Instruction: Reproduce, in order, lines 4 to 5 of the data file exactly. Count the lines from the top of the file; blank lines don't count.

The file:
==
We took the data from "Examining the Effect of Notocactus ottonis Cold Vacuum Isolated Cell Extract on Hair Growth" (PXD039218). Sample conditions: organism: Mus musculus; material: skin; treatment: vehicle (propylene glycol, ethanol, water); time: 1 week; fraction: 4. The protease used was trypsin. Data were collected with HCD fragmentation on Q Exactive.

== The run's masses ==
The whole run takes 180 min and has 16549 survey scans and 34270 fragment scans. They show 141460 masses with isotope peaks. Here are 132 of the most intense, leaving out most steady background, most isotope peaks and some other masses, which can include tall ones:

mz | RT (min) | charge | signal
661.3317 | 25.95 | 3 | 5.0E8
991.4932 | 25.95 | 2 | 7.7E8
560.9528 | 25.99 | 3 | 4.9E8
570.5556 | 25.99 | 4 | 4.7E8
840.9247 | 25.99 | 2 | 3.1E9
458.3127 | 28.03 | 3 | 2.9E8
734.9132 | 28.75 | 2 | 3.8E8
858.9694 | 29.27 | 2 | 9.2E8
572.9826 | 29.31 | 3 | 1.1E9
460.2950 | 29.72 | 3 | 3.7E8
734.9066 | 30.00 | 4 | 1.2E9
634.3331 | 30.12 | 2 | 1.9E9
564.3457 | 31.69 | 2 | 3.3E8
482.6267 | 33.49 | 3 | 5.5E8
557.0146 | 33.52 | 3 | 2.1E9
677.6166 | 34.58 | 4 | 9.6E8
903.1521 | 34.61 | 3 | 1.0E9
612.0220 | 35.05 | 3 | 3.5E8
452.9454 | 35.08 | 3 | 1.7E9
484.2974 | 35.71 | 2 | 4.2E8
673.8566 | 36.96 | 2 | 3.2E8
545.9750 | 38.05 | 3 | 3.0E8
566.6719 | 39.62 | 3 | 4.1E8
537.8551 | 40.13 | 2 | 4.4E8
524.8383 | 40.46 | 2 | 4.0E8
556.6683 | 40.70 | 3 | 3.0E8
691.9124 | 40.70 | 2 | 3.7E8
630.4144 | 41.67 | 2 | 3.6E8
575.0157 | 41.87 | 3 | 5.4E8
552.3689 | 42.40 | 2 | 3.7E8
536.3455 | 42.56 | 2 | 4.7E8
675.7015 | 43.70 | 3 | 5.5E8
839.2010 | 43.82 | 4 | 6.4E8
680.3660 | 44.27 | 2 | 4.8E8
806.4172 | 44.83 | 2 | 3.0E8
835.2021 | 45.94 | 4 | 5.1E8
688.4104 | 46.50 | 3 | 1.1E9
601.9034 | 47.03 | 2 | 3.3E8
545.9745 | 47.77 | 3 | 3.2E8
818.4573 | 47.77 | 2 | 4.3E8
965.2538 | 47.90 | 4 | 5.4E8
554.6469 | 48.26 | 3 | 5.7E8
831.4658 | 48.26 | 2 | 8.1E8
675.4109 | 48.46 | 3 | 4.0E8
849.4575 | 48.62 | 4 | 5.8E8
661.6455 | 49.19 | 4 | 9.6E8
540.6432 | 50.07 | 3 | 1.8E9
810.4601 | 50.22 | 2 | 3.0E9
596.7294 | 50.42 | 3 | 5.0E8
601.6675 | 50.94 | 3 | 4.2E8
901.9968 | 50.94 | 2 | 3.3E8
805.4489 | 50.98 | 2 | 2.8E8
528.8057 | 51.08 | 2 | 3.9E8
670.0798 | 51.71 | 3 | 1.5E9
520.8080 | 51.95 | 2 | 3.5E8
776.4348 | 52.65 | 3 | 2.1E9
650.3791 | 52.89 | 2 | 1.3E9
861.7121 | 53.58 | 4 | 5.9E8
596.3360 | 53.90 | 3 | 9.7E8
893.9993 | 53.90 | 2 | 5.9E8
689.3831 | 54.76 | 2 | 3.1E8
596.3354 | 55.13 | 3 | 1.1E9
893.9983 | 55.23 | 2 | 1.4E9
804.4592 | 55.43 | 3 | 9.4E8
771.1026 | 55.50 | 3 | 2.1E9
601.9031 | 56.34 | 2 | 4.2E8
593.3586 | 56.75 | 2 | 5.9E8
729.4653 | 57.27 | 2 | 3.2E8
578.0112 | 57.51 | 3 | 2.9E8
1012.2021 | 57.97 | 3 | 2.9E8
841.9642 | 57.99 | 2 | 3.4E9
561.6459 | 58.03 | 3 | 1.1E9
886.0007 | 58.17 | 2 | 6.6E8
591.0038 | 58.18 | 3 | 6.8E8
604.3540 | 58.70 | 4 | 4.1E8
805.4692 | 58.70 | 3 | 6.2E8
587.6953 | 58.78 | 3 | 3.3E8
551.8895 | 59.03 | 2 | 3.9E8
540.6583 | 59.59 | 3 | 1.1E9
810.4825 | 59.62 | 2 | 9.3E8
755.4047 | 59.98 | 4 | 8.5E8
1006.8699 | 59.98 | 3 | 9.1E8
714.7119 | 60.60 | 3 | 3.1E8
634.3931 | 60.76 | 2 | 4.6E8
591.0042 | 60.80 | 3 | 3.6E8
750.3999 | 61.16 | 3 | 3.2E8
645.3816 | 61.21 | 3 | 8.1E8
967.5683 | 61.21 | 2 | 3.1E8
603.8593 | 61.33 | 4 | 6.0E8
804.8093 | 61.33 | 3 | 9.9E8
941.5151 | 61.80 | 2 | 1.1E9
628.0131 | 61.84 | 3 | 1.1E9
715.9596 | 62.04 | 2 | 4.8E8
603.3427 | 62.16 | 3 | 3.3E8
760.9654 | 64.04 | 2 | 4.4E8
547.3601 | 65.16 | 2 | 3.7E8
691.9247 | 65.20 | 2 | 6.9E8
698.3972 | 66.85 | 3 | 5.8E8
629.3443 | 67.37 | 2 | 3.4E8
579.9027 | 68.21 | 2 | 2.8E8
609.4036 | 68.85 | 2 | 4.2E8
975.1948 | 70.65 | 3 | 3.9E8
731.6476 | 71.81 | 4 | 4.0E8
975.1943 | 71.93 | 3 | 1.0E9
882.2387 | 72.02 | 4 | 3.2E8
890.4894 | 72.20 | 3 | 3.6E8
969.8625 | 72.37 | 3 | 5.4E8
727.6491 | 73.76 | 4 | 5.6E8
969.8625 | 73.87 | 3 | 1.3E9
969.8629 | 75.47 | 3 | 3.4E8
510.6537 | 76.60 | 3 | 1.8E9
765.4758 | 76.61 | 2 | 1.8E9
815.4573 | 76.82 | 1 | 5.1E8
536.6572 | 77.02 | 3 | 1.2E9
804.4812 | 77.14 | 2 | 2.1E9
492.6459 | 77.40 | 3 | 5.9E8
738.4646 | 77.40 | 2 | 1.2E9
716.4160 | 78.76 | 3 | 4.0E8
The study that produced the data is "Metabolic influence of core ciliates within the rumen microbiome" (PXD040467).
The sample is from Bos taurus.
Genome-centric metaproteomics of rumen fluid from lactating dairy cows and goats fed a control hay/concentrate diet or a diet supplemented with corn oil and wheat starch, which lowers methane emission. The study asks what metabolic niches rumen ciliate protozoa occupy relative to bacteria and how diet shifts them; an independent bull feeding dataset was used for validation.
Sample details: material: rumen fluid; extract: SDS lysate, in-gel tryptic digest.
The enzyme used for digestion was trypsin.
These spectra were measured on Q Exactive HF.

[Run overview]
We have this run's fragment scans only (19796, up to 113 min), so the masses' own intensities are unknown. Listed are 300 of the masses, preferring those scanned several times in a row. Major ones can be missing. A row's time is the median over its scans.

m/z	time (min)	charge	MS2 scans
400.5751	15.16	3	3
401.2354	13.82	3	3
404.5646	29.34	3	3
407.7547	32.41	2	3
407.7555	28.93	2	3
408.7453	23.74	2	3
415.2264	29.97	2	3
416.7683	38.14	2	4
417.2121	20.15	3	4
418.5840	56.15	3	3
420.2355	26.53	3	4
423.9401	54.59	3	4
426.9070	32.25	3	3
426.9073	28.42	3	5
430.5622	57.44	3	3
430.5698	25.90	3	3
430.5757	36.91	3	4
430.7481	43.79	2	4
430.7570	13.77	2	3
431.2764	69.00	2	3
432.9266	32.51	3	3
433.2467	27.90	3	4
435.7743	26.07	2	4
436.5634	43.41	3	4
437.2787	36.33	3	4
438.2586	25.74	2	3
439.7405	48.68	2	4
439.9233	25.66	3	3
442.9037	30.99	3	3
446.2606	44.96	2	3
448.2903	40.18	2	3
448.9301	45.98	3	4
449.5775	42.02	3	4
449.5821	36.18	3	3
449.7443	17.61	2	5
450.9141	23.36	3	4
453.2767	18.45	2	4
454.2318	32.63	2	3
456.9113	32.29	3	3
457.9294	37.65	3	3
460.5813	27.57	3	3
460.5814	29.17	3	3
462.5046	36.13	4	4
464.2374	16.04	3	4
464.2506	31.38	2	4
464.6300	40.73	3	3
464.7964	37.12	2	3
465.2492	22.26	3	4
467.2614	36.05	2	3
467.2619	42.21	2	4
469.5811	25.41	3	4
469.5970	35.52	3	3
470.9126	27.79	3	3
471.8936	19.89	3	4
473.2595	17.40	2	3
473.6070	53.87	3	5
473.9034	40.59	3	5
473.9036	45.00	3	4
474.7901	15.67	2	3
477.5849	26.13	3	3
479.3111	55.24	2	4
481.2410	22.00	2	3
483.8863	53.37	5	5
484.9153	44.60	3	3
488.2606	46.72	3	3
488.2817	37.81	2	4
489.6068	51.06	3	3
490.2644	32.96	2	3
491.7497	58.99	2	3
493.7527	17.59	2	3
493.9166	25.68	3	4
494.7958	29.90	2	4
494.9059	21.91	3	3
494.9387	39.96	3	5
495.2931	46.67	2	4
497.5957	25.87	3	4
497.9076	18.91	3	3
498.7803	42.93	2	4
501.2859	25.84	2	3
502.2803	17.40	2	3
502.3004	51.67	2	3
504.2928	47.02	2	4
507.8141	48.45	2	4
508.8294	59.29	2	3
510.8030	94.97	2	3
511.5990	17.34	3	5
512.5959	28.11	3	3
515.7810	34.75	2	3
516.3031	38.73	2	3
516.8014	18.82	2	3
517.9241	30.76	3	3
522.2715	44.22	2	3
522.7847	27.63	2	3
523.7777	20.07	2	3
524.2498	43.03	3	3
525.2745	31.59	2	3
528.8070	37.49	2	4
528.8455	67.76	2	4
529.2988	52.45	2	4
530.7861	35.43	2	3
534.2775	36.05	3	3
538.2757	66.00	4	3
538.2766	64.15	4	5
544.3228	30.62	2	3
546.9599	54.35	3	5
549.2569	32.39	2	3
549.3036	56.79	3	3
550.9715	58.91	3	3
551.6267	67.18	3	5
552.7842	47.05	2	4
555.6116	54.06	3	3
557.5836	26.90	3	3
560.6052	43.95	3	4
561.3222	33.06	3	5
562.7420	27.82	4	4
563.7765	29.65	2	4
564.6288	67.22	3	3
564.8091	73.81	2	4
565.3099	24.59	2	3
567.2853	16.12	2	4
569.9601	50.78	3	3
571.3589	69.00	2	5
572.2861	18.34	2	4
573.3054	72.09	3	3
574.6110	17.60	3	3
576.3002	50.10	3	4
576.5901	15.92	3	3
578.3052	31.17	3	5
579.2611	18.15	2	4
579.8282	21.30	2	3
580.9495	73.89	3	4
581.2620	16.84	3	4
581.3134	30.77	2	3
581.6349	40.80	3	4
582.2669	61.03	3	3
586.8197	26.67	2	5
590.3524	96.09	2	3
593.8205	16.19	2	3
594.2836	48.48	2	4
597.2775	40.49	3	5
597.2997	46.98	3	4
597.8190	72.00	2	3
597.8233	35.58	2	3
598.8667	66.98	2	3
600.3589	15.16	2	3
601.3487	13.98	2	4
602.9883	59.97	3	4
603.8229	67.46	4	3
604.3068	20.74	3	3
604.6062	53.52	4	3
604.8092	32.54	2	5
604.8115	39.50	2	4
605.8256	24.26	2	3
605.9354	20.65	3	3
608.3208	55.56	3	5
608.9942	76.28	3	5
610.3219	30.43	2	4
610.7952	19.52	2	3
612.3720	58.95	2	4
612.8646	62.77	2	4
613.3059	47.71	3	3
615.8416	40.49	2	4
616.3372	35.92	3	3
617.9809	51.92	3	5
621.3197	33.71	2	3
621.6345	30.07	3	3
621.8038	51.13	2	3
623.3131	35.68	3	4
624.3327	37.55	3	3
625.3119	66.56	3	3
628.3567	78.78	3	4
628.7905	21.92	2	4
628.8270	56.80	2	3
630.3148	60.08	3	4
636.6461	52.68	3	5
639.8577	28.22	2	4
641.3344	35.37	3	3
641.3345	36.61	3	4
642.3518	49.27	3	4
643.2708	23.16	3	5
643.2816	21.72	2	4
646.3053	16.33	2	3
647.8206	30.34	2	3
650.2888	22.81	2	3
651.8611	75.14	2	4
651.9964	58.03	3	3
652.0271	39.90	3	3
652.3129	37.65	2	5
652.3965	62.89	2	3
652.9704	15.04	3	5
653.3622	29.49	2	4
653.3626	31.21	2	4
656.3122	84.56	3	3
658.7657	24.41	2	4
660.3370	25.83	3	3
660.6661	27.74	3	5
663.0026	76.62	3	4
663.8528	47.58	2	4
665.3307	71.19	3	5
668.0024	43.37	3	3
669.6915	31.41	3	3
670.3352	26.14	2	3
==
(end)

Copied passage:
mz | RT (min) | charge | signal
661.3317 | 25.95 | 3 | 5.0E8